A Half Nelson

For more than 150 years, one of the most prominent landmarks in Dublin was Nelson’s Pillar. Erected in 1809 and rising 134 feet, the fluted limestone column was crowned by a statue of Horatio, Admiral Nelson; visitors could ascent an internal staircase to a viewing platform just below the figure of the Battle of Trafalgar hero. In March 1966 Irish Republicans decided to mark the 50th anniversary of the Easter Rising by attempting to blow up the pillar, a botched job but one that did so much damage to the monument that government forces had to finish the job. Various parts of the pillar have turned up over the year, but one interesting portion – 16 granite blocks each measuring two feet square which once formed part of the base carved with the names of Nelson’s most notable victories – can now be seen surrounding a circular pool in the garden behind Butler House in Kilkenny city. Various explanations have been given for how the stones ended in this location, one being that in the 1960s William Walsh, head of  Córas Tráchtála Teoranta (the Irish Export Board) and the man responsible for establishing the Kilkenny Design Workshops, saw the pieces, admired their fine lettering and brought them to the city to provide inspiration for graphic designers. Alas, the government short-sightedly closed down the Kilkenny Design Workshops in 1988, but the stones still remain.*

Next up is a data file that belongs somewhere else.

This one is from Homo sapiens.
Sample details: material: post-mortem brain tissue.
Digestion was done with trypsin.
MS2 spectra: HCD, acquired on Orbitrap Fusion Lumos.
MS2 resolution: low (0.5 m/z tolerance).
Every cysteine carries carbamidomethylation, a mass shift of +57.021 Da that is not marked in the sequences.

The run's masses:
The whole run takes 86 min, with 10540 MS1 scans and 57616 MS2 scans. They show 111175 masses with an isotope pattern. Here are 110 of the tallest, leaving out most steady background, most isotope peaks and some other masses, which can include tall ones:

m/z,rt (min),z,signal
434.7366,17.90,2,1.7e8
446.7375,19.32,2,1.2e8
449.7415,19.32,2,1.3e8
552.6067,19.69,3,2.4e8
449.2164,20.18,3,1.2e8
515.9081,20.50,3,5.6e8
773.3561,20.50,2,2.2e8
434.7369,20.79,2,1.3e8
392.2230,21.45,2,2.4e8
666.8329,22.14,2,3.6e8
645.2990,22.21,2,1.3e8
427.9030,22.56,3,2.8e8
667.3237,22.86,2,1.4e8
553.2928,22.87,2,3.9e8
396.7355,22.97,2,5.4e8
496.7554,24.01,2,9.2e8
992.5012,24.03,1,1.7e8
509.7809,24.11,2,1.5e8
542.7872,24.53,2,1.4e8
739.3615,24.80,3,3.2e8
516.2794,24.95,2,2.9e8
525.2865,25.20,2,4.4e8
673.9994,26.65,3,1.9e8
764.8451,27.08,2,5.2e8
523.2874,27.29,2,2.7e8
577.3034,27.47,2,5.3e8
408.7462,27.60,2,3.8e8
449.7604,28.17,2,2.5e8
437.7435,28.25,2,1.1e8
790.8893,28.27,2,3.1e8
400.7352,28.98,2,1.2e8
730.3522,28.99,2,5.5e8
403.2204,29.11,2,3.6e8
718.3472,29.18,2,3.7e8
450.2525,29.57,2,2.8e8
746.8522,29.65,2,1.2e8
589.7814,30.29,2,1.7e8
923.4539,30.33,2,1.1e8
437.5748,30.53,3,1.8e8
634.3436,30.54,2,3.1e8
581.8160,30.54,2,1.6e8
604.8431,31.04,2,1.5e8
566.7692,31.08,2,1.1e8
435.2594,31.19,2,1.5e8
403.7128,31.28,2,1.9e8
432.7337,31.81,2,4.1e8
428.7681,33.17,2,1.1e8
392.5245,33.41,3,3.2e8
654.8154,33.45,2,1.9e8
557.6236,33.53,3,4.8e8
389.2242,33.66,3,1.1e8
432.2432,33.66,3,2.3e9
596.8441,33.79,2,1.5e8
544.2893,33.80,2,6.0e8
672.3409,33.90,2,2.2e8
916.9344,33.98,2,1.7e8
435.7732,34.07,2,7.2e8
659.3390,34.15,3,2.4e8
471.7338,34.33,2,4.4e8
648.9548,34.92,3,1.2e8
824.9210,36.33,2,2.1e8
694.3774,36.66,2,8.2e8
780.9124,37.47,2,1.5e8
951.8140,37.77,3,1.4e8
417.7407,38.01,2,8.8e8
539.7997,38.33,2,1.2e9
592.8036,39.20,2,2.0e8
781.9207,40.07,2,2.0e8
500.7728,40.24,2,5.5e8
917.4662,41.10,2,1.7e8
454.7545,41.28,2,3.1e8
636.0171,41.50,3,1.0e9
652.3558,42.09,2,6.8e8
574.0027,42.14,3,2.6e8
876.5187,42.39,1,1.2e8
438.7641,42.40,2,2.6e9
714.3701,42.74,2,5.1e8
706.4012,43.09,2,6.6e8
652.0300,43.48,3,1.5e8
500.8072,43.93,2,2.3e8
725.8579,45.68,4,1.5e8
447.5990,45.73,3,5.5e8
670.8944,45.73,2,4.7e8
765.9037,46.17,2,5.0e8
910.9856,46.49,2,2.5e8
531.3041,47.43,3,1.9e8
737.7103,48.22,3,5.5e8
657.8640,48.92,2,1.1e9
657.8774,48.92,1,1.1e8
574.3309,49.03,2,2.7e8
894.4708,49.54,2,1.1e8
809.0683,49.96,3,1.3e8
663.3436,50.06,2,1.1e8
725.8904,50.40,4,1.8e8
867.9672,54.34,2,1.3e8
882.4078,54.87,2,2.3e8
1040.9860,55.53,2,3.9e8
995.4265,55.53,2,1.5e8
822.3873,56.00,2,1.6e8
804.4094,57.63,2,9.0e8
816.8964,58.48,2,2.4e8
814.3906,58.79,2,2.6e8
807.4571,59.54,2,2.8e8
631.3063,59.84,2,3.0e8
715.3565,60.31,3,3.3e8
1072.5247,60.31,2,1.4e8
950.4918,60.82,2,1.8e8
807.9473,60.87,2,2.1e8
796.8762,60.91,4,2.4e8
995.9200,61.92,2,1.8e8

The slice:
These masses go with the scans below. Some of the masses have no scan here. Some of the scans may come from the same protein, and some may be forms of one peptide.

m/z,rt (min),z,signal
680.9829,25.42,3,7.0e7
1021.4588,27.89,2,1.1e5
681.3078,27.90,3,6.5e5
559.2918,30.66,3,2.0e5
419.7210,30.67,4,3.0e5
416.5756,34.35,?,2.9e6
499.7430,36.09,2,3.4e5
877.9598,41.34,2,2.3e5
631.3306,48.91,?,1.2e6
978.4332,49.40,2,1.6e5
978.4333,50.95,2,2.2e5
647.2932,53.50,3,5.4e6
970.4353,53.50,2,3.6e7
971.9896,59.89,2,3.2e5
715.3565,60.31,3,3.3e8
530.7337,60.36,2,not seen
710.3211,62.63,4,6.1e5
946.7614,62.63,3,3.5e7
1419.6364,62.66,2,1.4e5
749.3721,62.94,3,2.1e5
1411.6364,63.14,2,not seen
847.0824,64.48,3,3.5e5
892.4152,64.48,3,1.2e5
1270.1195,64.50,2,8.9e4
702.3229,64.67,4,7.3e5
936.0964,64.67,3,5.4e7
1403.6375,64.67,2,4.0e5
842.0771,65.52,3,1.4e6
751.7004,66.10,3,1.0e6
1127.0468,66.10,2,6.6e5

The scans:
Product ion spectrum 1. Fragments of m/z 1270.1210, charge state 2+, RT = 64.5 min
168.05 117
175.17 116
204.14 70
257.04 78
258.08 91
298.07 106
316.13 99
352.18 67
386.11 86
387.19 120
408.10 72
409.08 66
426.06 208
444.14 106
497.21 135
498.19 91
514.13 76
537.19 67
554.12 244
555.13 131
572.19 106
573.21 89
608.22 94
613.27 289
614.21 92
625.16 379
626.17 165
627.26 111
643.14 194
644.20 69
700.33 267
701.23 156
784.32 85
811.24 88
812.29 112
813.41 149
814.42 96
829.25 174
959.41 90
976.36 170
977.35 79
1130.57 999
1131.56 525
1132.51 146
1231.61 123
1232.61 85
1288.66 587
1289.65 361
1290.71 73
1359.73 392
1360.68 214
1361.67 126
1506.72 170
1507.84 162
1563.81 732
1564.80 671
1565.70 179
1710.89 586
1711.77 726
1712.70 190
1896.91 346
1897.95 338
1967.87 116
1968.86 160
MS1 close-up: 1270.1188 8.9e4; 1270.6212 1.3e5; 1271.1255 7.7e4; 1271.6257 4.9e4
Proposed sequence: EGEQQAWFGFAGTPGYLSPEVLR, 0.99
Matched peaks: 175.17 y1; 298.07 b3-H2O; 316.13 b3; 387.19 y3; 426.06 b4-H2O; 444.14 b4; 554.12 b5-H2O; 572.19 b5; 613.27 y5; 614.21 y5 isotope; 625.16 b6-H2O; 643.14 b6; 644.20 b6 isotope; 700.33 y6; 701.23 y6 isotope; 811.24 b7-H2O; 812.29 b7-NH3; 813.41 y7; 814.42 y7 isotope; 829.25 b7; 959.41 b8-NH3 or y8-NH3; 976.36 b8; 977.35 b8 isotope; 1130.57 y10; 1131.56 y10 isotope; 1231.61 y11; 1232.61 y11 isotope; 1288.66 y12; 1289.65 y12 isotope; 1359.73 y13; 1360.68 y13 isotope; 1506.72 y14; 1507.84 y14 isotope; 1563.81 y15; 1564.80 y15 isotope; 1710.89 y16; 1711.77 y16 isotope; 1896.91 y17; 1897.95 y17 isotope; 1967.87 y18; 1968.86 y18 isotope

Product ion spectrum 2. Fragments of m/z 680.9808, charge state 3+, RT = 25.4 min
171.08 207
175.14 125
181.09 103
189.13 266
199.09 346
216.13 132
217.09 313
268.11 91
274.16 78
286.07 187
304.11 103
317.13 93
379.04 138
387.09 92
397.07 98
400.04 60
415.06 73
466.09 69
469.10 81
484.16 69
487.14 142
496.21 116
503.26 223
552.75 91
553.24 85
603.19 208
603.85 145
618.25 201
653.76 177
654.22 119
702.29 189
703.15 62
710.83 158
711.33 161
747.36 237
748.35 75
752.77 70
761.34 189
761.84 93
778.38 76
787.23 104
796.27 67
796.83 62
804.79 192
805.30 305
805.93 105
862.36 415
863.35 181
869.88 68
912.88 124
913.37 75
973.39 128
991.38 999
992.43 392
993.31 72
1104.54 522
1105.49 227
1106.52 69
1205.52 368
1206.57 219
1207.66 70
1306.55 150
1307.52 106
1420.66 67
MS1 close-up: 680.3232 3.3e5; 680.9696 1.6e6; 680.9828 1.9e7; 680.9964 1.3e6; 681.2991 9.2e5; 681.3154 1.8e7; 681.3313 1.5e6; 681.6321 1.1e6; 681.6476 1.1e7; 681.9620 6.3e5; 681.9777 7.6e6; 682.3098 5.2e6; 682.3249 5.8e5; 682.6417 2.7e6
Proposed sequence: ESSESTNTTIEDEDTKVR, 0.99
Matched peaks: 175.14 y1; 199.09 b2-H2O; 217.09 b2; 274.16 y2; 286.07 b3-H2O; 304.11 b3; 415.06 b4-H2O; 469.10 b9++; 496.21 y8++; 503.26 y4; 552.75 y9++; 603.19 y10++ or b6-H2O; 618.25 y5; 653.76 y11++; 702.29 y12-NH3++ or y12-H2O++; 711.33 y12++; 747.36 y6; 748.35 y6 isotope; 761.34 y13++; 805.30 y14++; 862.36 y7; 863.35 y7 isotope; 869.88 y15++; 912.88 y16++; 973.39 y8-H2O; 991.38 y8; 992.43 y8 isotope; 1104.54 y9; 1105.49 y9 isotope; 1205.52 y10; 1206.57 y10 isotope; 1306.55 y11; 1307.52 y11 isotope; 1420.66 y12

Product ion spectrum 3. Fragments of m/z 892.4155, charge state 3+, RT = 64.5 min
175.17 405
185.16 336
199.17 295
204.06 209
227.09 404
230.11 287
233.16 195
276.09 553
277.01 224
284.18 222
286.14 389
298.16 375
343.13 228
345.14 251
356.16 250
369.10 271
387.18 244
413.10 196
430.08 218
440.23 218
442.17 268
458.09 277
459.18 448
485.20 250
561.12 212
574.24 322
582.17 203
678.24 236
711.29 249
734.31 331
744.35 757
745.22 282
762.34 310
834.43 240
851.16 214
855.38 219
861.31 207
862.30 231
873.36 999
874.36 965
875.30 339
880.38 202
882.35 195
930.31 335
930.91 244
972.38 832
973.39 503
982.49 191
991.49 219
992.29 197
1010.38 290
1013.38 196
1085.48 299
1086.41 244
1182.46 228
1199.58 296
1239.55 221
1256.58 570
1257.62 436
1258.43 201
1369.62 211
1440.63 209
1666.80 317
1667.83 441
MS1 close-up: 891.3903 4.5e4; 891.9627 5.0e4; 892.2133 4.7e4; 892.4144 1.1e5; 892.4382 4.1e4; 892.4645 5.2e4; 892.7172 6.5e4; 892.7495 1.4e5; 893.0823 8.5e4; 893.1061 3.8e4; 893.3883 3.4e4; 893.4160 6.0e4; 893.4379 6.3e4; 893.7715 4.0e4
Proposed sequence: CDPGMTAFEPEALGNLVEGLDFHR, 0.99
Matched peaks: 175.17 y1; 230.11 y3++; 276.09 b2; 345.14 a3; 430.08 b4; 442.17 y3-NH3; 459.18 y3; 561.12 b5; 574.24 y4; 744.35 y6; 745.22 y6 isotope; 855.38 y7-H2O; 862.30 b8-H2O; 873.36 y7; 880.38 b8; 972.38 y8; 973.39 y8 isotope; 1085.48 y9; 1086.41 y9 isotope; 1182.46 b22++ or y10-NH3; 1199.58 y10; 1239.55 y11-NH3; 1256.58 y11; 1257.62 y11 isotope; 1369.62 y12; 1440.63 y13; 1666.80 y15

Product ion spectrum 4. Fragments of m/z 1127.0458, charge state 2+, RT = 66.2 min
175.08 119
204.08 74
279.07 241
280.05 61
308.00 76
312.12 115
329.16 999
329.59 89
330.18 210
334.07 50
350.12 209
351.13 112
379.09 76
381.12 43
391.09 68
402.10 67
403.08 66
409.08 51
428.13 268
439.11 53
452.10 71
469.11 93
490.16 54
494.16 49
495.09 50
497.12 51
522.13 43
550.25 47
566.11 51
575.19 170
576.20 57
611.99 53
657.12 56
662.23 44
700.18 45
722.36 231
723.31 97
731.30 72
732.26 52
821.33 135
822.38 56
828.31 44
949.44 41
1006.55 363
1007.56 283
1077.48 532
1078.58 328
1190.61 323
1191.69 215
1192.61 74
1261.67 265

*See Susan Mosse’s comments below for more information about how these stones came to be in their present location. 

8 comments on “A Half Nelson

  1. Susan Mosse says:

    For the record, graphic designer Damian Harrington urged KDW to collect the stones, after which they lay hidden in a back area. They were supposed to have been used as they are now, but were not put into use until the Kilkenny Civic Trust restored the garden in 1999/2000. I know all this for sure as I was the one who oversaw the garden restoration.
    Susan Mosse

  2. Vincent Delany says:

    These stones described the battles which Nelson won against the French and others.

  3. soanian says:

    What happened to Nelson ?

  4. Brendan Grimes says:

    I was a student working in an architect’s office in Milan when the pillar was badly damaged. I remember reading about it in Corriera della Sera. I felt ashamed when my boss told me that ‘you Irish are barbarians’. The pillar should have been restored.

  5. Kieran White says:

    I remember having a conversation with the late Damien Harrington about the acquisition of the stones.
    As an aside my late uncle, Commandant Liam White had the unenviable task of organising the demolition of the remaining stump of the pillar.
    The “easy” part was blowing the top of the pillar with relatively little collateral damage.
    Because Liam had to deal with the much lower stump he unfortunately got more collateral damage than the original bomber.

  6. Máirtín D'Alton says:

    Liam Sutcliffe is the man who publicly claimed responsibility on liveline, but changed his story when he was visited by the Gardaí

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